the material is wrapped and encapsulated with geotextiles to create a flexible revetment
A layer of geotextile is first placed at the site and sand is placed on top of it to produce a GWR
Loose ends of the geotextile are then folded back and inserted into the fill.
A second geotextile layer is laid on top and the procedure is repeated until the layers reach to the designed height
The structure resists overturning because of its weight
Even it resists seaward sliding because of the geosynthetic’s tensile strength.
They are useful for protection against
waves and currents,
Other structures can be constructed
directly upon them,
Total construction and life cycle costs are
generally lower than those of hard
Recent developments obtained from small-scale model tests
The only recorded model tests involving GWR were conducted at the large wave flume at Hannover, Germany
(Saathoff and Kohlhase, 1986). Model tests were performed on a three-layer geotextile structure; they were
tested with waves up to 1.3m (Fig. left). The GWR structure suffered only slight deformation. Based on those
model test results, a GWR was constructed at the island of Sylt in Germany
Cross section of model tests at the large wave flume in Hannover and prototype constructed in Sylt,
Germany. Previous model test and prototype of wrap-around revetments
Fibre reinforced sands
Reinforcing soils using tension resisting elements is an attractive means of improving the
performance of soil in a cost effective manner.
The use of random discrete flexible fibres mimics the behaviour of plant roots and gives the
possibility of improving the strength and the stability of near surface soil layers
The discrete fibres are simply added and mixed randomly with soil, much like cement, lime, or other
Fibres some times used in combination with other admixtures such as cement and fly-ash to increase
the shear strength of the soil
McGown classified soil reinforcement into two major categories
1. Ideally inextensible- includes high modulus metal strips that strengthens soil and inhibits both internal
and boundary deformations. Catastrophic failure and collapse of soil can occur
2. Ideally extensible inclusions- include relatively low modulus natural and/or synthetic fibres, plant roots;
and geosynthetics. provide some strengthening but more importantly they present greater
Applications of fibre reinforced soil
Using natural and/or synthetic fibres in geotechnical engineering is
feasible in different fields
pavement layers (road construction),
protection of slopes,
Geogrid Applications For Reinforced Soil Slope Protection
Provision of Geotextiles Against Subgrade and Embankment Erosion
Geosynthetics for Highway Pavements
• Jute Geotextiles (JGT)-as the name suggests –is made of bast fibres of
jute plants—a renewable agri-resource under cultivation in the Ganga-
Brahmaputra delta for centuries. Presently under cultivation in other
areas/countries as well
• The features of jute fibre conform to technical requirements of geotextiles,
besides its added advantage of being eco-concordant, abundant
availability, and industry-expertise to make customized JGT
JGT matches its man-made counterpart in the three basic functions of a geo textile. They are
Separation, Filtration, Drainage. Besides,
Along-plane drainage capability (i.e. transmissivity ) of JGT is higher than its man-made counterpart.
Fineness of jute fiber enables manufacture of JGT according to the specified porometric features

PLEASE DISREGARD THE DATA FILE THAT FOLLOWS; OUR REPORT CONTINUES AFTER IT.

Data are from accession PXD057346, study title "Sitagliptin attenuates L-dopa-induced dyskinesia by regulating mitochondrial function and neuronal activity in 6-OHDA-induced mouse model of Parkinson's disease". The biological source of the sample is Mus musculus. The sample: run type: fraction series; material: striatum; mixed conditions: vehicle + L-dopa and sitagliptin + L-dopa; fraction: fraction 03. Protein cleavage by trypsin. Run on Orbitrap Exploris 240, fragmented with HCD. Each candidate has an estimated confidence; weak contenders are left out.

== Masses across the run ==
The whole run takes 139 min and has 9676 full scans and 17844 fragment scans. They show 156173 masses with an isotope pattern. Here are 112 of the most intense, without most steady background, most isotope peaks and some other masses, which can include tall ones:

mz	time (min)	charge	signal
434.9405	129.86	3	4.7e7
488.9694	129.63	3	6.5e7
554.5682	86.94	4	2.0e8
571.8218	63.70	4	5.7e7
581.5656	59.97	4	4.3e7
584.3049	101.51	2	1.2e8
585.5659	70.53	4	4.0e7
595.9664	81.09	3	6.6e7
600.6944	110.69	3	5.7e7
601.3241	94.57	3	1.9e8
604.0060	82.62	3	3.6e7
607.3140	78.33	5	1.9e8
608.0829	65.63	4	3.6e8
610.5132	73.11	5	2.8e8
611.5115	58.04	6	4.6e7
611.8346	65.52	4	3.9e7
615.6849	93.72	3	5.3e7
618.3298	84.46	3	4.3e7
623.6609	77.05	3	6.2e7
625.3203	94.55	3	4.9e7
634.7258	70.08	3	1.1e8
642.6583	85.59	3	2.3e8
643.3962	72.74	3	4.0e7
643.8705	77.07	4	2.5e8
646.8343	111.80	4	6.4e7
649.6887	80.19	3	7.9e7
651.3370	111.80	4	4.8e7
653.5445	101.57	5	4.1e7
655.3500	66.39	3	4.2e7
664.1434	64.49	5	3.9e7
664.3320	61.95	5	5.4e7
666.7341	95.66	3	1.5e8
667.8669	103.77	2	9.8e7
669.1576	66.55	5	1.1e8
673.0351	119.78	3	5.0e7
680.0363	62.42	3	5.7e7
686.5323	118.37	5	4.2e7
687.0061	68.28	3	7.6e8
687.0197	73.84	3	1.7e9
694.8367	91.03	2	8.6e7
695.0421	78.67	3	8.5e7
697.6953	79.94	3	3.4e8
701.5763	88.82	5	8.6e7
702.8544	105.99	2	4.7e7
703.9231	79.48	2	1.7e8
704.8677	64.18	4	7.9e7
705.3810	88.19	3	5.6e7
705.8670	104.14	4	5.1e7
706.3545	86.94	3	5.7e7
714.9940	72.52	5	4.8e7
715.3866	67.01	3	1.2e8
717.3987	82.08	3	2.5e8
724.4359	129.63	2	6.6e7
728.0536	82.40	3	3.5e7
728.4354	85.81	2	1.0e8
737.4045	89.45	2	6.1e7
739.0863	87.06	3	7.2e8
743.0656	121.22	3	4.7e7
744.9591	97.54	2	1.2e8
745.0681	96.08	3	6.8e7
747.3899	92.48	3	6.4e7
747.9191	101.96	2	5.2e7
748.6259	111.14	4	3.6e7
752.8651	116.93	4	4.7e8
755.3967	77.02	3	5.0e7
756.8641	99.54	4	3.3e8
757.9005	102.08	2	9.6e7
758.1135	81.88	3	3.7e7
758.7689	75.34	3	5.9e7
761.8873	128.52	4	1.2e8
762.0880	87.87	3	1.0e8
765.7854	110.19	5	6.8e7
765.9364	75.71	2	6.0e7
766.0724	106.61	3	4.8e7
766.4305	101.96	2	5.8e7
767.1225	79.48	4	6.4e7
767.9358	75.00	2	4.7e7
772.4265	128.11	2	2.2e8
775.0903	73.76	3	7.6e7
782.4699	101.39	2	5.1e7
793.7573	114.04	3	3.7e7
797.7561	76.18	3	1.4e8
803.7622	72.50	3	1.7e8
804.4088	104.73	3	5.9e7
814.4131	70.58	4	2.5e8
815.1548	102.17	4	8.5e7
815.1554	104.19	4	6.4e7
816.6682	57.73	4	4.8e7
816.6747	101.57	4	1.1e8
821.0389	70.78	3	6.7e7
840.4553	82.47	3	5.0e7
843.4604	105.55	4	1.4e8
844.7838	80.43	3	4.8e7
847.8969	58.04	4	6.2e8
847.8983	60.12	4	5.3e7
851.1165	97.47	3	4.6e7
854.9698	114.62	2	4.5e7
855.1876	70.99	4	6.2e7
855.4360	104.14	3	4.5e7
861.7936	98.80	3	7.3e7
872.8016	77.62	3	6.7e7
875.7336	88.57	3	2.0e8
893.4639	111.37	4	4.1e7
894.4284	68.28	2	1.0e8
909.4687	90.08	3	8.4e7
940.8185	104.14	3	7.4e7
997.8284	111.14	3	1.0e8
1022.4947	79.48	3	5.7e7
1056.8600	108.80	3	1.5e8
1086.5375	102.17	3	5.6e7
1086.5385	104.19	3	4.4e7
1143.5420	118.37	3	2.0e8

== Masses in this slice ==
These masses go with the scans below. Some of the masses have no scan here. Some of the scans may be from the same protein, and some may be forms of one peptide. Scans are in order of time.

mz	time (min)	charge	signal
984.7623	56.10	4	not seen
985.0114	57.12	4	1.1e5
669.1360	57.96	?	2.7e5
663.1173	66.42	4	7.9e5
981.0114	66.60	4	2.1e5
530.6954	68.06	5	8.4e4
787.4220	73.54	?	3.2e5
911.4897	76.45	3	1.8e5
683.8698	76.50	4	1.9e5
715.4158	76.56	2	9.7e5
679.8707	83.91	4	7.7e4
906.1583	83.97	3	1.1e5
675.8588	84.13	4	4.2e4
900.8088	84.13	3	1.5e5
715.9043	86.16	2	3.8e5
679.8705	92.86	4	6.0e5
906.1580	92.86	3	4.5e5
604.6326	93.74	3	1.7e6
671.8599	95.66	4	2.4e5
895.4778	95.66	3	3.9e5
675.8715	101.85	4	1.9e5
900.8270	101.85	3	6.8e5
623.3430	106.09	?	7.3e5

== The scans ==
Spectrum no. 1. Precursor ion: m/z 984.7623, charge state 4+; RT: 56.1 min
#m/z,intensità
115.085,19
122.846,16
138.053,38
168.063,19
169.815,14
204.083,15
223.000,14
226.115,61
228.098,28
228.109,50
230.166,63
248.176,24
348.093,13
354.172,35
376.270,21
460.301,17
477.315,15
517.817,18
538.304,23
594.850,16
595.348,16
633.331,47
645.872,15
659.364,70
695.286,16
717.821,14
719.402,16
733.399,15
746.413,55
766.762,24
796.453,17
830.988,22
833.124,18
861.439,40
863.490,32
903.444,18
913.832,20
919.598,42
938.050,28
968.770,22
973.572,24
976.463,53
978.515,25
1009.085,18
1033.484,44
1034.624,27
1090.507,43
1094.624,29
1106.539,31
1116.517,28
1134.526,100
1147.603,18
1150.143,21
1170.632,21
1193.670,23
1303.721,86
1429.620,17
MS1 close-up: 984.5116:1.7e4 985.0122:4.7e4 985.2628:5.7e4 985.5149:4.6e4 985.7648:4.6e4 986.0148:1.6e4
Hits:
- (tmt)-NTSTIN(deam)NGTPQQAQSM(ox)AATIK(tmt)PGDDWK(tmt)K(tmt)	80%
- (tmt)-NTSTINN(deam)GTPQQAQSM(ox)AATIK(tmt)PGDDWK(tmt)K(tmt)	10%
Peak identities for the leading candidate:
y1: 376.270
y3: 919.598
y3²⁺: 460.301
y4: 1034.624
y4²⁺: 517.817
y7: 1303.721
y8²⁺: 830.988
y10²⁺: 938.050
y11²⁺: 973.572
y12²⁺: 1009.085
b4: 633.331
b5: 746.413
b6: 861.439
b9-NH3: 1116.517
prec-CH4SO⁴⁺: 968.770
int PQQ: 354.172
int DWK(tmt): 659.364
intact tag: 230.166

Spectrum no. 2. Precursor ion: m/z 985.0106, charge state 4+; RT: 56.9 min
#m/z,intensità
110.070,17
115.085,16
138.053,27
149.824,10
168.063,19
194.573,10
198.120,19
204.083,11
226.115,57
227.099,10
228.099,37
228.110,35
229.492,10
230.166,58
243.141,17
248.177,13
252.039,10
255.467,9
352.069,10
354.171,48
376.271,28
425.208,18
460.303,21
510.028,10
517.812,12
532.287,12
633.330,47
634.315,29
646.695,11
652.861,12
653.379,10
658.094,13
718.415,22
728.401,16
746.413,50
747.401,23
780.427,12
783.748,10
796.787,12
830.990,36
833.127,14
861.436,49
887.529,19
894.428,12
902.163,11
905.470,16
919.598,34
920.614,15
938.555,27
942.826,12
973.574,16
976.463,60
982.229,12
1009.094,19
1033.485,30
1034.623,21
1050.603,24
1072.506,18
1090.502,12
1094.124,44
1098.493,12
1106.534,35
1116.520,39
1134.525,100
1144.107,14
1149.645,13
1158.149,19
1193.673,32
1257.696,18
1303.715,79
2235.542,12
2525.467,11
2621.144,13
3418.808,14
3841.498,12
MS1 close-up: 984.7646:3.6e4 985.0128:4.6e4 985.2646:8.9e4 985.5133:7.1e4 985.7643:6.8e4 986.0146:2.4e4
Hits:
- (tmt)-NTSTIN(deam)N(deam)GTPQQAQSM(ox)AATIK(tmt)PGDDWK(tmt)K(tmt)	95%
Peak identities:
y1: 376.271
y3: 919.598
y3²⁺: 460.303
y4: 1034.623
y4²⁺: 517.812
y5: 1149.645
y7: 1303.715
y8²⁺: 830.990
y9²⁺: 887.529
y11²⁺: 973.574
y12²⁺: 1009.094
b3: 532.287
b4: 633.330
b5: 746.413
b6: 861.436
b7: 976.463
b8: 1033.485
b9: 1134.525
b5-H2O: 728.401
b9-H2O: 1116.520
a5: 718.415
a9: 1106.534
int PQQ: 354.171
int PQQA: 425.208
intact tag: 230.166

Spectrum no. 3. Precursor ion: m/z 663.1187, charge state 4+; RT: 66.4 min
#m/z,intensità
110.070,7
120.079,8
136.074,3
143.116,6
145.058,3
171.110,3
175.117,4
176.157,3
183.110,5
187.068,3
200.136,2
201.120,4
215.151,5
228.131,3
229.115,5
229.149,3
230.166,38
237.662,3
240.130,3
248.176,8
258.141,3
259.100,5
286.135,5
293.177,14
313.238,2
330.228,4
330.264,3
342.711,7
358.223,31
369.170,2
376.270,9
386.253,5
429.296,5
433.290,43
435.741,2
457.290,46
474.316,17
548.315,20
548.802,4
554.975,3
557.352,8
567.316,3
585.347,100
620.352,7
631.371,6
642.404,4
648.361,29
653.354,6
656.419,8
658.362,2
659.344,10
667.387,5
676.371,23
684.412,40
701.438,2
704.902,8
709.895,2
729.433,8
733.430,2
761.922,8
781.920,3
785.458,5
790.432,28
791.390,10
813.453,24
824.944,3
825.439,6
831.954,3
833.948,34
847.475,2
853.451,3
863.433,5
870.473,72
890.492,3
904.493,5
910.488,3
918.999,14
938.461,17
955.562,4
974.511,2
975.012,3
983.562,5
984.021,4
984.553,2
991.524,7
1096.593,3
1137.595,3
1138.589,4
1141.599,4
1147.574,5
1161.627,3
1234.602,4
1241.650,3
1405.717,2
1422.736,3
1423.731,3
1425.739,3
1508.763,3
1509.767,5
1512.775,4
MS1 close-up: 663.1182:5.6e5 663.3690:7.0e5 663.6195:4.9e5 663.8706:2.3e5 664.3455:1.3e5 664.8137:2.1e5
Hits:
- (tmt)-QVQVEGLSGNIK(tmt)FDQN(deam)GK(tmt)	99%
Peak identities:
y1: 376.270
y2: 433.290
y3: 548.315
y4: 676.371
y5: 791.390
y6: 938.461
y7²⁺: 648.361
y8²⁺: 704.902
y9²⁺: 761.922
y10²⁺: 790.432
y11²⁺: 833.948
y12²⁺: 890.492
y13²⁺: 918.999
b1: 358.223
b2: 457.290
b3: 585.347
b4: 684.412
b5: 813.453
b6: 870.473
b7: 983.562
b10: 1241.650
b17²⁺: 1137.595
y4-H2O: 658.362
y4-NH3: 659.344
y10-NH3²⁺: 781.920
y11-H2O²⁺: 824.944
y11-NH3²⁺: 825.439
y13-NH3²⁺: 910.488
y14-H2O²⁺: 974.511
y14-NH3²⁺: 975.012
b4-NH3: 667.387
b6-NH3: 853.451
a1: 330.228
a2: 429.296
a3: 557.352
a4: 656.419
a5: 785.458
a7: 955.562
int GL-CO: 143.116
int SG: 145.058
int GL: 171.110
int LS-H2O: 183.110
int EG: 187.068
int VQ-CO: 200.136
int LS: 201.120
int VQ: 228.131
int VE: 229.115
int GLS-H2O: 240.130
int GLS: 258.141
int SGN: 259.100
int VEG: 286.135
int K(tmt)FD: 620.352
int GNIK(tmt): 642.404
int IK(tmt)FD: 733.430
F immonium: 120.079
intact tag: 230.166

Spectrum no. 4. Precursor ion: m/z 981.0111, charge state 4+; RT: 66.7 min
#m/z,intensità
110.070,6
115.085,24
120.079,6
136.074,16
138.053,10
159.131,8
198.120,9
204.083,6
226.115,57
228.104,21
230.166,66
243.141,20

High Roughness Co-efficient of jute ensures better load transference & confining action on soil
JGT has far greater water absorbency than all other GTs –a quality which enables sustained release
of the absorbed water, thus creating a congenial micro-climate for better growth of vegetation
JGT – Basic Functions
High moisture absorbing capacity
Excellent drapability (the best of all GTs)
High modulus of elasticity
High roughness co-efficient
Bio-degradability with mulching & soil-nourishing properties
Annually renewable resource with abundant availability
Advantages of JGT
•Geotextiles, specially JGT is an effective technical
facilitator in building stronger and stable slopes with
the added advantage of lending eco-concordance
by reducing carbon footprint & ensuring overall
Sayyed Mahdi Hejazi, Mohammad Sheikhzadeh, Sayyed Mahdi Abtahi, Ali Zadhoush. A simple review of
soil reinforcement by using natural and synthetic fibers. Construction and Building Materials 30 (2012)
Chao-Sheng Tang*, Bin Shi, Li-Zheng Zhao. Interfacial shear strength of fiber reinforced soil. Geotextiles
and Geomembranes 28 (2010) 54–62.
Fauziah Ahmad*, Farshid Bateni, Mastura Azmi. Performance evaluation of silty sand reinforced with
fibres. Geotextiles and Geomembranes 28 (2010) 93–99.
Nilo Cesar Consoli a, Ma´ rcio Antoˆnio Vendruscolo, Anderson Fonini, Francisco Dalla Rosa. Fiber
reinforcement effects on sand considering a wide cementation range. Geotextiles and Geomembranes 27
Radoslaw L. Michalowski, Jan C˘ erma´. Strength anisotropy of fiber-reinforced sand. Computers and
Geotechnics 29 (2002) 279–299
Ashis Mitra, Visva-Bharati University. Geotextiles and its Application in Coastal Protection and Off-
Ennio M. Palmeira, Fumio Tatsuoka, Richard J. Bathurst, Peter E. Stevenson, Jorge G. Zornberg.
Advances in Geosynthetics Materials and Applications for Soil Reinforcement and Environmental
Protection Works. EJGE.
Kazuya Yasuharaa, Juan Recio-Molinab. Geosynthetic-wrap around revetments for shore protection.
Geotextiles and Geomembranes 25 (2007) 221–232.
Chaosheng Tang, Bin Shi_, Wei Gao, Fengjun Chen, Yi Cai. Strength and mechanical behavior of short
polypropylene fiber reinforced and cement stabilized clayey soil. Geotextiles and Geomembranes 25
Dr. Bipin J Agrawal. Geotextile: it’s application to civil engineeering – overview. National Conference on
Recent Trends in Engineering & Technology.